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Rashied Ali's Tuesday night residency at Sweet Rhythm found him playing duets throughout November with alto saxophonist Sonny Fortune. Stretching doesn't begin to describe these improvisational whirlwinds, mostly standards - may the residency continue. Ali has had a busy 2002 - playing Tonic with Fortune only weeks before, preparing for a double-duo concert at Columbia on December 6th, and also releasing a disc titled No One In Particular some months ago.
The session itself dates back to 1992; Ali took about ten years to release it on his own Survival imprint. The veteran drummer is known mainly for his associations with John and Alice Coltrane, and here he teams up with the young sons of two important former colleagues. Tenor and soprano saxophonist Ravi Coltrane, son of John and Alice, would soon establish himself as an important player in his own right; on this album he sounds rough and unformed, but not without promise. Matthew Garrison, son of John Coltrane's bassist, the late Jimmy Garrison, is one of the finest electric bass players of his generation. He is also the most compelling soloist on this session, next to Ali himself. Completing the lineup are pianist Greg Murphy (of Ali's Prima Materia ensemble) and guitarist Gene Shimosato, now known as Gene Ess, whose playing has grown considerably in the intervening years.
This quintet session is very straight ahead and also a bit slender at six tracks and under 50 minutes. Murphy's up-tempo title cut leads off and finds Ali stretching out toward the end. Wayne Shorter's "Witch Hunt" stays faithful to the original; Shimosato doubles the melody in a very high register, making it sound rather shrill. Garrison's solo on Sonelius Smith's "Blues for Annik" comes as a surprise in that it is largely unaccompanied, yet still in tempo. Shimosato weighs in with a mid-tempo swing tune called "Not Now, Later," and Coltrane's soprano solo over the dark middle section of Jaco Pastorius' "Three Views of a Secret" yields one of the albums more inspired moments. To close out the session, Coltrane offers "For Alice," an up-tempo swinger with busy harmonies that vaguely recall his father's Prestige period. Ali comes across mainly as a mentor, leading the assembled players during an early stage in their development.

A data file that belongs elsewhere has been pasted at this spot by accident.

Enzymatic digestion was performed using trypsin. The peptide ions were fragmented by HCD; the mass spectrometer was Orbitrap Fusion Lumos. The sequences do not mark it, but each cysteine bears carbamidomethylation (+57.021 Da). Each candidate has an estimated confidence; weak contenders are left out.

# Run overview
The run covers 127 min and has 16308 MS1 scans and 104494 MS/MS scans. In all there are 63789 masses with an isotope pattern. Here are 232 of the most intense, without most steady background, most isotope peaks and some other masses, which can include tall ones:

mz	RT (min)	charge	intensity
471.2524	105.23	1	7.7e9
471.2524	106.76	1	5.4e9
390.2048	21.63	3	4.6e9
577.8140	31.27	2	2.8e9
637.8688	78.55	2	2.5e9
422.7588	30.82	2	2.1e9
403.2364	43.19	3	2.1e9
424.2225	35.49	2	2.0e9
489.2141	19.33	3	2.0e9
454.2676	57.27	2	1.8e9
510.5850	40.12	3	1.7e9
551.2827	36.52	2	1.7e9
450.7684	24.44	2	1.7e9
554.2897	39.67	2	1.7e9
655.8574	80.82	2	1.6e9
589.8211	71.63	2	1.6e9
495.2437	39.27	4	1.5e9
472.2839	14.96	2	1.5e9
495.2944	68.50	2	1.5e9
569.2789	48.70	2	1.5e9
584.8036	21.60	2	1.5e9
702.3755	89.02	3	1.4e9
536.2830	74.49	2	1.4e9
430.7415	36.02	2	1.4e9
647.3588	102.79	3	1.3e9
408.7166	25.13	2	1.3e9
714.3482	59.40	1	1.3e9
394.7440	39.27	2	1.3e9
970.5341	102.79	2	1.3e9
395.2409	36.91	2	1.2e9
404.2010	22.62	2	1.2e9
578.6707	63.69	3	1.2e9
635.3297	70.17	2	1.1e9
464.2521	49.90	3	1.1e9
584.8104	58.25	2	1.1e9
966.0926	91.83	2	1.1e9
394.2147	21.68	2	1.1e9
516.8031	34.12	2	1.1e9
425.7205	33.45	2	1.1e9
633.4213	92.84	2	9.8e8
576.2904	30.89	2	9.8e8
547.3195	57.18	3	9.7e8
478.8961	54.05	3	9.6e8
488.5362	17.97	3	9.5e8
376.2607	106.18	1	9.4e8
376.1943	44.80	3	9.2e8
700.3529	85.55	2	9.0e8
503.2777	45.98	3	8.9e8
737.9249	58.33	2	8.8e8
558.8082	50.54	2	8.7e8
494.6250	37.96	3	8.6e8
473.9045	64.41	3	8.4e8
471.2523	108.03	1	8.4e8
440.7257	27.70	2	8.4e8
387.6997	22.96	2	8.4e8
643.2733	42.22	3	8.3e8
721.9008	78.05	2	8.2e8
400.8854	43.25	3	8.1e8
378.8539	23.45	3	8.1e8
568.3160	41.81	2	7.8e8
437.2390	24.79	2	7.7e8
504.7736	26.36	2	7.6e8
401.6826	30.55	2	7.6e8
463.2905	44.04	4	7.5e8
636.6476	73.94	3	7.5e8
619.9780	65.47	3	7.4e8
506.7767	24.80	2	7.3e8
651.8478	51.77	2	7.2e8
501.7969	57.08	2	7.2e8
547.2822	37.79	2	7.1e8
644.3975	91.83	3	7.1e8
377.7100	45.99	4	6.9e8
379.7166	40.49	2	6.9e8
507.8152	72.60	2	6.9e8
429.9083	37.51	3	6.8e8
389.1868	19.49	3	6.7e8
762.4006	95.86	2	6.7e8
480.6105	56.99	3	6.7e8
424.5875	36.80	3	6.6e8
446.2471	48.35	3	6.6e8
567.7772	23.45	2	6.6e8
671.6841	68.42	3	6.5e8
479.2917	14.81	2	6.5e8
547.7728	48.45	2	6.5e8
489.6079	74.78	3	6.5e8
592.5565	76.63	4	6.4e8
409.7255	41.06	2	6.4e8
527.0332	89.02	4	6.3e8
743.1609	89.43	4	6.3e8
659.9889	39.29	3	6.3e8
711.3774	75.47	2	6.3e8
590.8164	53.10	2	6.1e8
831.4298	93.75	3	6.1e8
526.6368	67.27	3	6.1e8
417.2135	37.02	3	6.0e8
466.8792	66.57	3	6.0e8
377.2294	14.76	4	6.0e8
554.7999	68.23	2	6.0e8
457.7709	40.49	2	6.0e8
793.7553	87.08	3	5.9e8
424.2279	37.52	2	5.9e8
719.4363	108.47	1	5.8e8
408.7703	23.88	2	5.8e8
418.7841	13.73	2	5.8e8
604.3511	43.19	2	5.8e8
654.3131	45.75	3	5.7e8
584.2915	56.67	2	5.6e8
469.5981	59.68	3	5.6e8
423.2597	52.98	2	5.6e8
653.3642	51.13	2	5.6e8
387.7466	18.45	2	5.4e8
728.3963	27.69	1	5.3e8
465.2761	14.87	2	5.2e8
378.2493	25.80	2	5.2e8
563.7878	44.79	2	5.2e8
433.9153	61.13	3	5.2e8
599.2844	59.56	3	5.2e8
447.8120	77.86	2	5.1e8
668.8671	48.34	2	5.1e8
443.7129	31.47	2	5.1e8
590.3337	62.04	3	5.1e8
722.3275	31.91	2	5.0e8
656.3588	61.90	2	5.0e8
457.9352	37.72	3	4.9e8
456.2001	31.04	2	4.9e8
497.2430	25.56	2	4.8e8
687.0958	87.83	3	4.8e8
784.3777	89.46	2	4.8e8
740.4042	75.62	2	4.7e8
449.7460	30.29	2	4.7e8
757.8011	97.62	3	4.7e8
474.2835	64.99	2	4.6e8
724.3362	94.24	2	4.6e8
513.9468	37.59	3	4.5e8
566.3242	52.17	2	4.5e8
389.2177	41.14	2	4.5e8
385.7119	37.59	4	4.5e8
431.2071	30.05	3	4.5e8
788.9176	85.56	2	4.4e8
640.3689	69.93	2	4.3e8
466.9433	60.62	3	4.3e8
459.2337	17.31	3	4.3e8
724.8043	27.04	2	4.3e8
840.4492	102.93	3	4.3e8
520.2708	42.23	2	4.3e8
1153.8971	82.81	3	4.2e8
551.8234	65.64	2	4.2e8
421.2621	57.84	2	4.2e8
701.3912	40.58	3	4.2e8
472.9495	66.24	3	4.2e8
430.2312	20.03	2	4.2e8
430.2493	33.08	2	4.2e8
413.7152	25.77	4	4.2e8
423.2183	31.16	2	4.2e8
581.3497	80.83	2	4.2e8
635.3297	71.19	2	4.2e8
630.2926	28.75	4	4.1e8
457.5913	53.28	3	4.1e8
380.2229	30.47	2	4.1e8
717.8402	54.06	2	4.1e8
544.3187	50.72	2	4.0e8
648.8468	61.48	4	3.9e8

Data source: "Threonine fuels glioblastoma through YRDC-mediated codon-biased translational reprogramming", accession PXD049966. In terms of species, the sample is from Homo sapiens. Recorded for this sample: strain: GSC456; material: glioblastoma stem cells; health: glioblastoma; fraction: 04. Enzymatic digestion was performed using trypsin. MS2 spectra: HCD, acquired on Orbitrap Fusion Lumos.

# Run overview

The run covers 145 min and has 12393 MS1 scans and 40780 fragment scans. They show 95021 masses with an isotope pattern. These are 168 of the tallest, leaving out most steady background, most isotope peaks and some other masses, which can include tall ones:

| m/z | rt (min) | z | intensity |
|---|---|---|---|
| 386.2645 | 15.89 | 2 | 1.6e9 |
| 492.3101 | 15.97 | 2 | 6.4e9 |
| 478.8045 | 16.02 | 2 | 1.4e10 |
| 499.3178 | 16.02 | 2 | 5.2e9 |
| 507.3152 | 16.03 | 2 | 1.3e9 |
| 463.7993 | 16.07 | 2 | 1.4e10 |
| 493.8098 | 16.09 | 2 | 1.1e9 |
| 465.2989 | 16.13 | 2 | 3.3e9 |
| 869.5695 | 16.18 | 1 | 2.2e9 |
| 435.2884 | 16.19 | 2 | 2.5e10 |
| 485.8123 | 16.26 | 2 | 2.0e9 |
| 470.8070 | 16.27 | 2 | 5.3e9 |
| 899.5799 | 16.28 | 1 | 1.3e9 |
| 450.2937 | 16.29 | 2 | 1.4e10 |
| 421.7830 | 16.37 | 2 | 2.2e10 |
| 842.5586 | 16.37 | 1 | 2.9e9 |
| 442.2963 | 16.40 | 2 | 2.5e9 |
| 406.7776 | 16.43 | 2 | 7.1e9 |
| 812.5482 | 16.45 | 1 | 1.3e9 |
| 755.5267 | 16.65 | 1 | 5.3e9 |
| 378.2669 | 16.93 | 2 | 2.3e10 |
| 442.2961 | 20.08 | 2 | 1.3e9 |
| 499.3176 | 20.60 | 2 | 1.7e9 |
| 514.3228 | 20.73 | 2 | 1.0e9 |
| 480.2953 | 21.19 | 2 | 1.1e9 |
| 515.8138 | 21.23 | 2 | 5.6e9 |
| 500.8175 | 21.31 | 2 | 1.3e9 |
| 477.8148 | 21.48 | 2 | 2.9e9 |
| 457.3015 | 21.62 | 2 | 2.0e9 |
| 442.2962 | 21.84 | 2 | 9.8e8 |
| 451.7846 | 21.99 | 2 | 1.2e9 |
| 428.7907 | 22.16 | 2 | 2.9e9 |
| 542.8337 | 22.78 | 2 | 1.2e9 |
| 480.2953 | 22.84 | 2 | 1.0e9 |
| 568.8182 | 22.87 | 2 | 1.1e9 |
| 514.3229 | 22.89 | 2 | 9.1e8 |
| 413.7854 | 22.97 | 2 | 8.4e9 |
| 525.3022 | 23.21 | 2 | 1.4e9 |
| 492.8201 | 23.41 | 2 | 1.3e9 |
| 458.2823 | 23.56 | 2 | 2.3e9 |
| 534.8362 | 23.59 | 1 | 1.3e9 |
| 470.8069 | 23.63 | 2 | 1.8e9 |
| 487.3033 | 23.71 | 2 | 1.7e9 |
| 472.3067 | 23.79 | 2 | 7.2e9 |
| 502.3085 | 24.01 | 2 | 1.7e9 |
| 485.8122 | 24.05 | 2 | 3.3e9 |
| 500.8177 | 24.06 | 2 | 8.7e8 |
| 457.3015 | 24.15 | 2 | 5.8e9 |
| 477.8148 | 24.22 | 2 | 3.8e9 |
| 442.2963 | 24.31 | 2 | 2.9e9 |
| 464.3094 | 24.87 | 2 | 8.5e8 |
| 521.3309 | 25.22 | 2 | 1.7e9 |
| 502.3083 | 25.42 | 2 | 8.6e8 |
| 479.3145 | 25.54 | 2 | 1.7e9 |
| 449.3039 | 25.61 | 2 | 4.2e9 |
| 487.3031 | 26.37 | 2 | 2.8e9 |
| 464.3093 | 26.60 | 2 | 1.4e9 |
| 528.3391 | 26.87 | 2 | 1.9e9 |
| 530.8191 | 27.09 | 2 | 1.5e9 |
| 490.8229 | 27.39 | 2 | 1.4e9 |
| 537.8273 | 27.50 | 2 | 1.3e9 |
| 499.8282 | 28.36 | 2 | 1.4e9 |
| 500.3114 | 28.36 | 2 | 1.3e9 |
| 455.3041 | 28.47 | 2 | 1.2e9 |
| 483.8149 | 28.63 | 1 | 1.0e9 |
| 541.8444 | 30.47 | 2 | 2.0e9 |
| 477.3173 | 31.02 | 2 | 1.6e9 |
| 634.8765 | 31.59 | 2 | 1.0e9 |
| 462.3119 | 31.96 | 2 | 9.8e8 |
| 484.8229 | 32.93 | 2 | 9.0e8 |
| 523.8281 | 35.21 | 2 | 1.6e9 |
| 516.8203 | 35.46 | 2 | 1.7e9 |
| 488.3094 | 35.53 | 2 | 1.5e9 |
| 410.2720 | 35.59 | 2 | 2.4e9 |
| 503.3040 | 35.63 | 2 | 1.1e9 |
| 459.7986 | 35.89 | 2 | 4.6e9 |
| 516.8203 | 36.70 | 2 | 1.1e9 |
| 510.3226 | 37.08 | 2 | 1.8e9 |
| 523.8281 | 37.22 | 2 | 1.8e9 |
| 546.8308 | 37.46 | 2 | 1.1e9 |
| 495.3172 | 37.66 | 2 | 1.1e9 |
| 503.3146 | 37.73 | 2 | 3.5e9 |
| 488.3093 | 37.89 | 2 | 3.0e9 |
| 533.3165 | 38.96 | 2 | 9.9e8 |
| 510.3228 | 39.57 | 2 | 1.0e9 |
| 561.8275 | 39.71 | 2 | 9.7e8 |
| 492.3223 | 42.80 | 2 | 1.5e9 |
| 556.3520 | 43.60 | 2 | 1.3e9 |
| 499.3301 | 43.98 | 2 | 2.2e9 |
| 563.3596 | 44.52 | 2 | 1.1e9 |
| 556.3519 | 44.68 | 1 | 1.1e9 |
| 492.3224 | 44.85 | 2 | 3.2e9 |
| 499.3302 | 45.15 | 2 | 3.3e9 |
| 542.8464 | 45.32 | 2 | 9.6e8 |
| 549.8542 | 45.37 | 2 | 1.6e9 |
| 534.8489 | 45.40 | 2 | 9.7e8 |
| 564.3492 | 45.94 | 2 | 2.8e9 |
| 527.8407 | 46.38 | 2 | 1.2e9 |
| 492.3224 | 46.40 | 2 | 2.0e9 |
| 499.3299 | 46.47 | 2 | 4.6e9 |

Track Listing: 1. No One In Particular
2. Witch Hunt
3. Blues for Annik
4. Not Now, Later
5. Three Views of a Secret
6. Dear Alice
Personnel: Rashied Ali: drums; Ravi Coltrane: tenor and soprano saxophones;
Matthew Garrison: electric bass; Greg Murphy: piano; Gene Shimosato
(Gene Ess): guitar.
Year Released: 2002
| Record Label: Survival Records
| Style: Modern Jazz
I love jazz because anything is possible; it has few rules and the best jazz breaks those ones. I prefer free improv because it doesn't really have any rules at all.
I was first exposed to jazz in my teens (in the late sixties).
The first jazz record I bought was Filles de Kilimanjaro by Miles Davis, shortly followed by Extrapolation by John McLaughlin.
My advice to new listeners is to listen as widely as possible and not to make snap judgments--stick with it.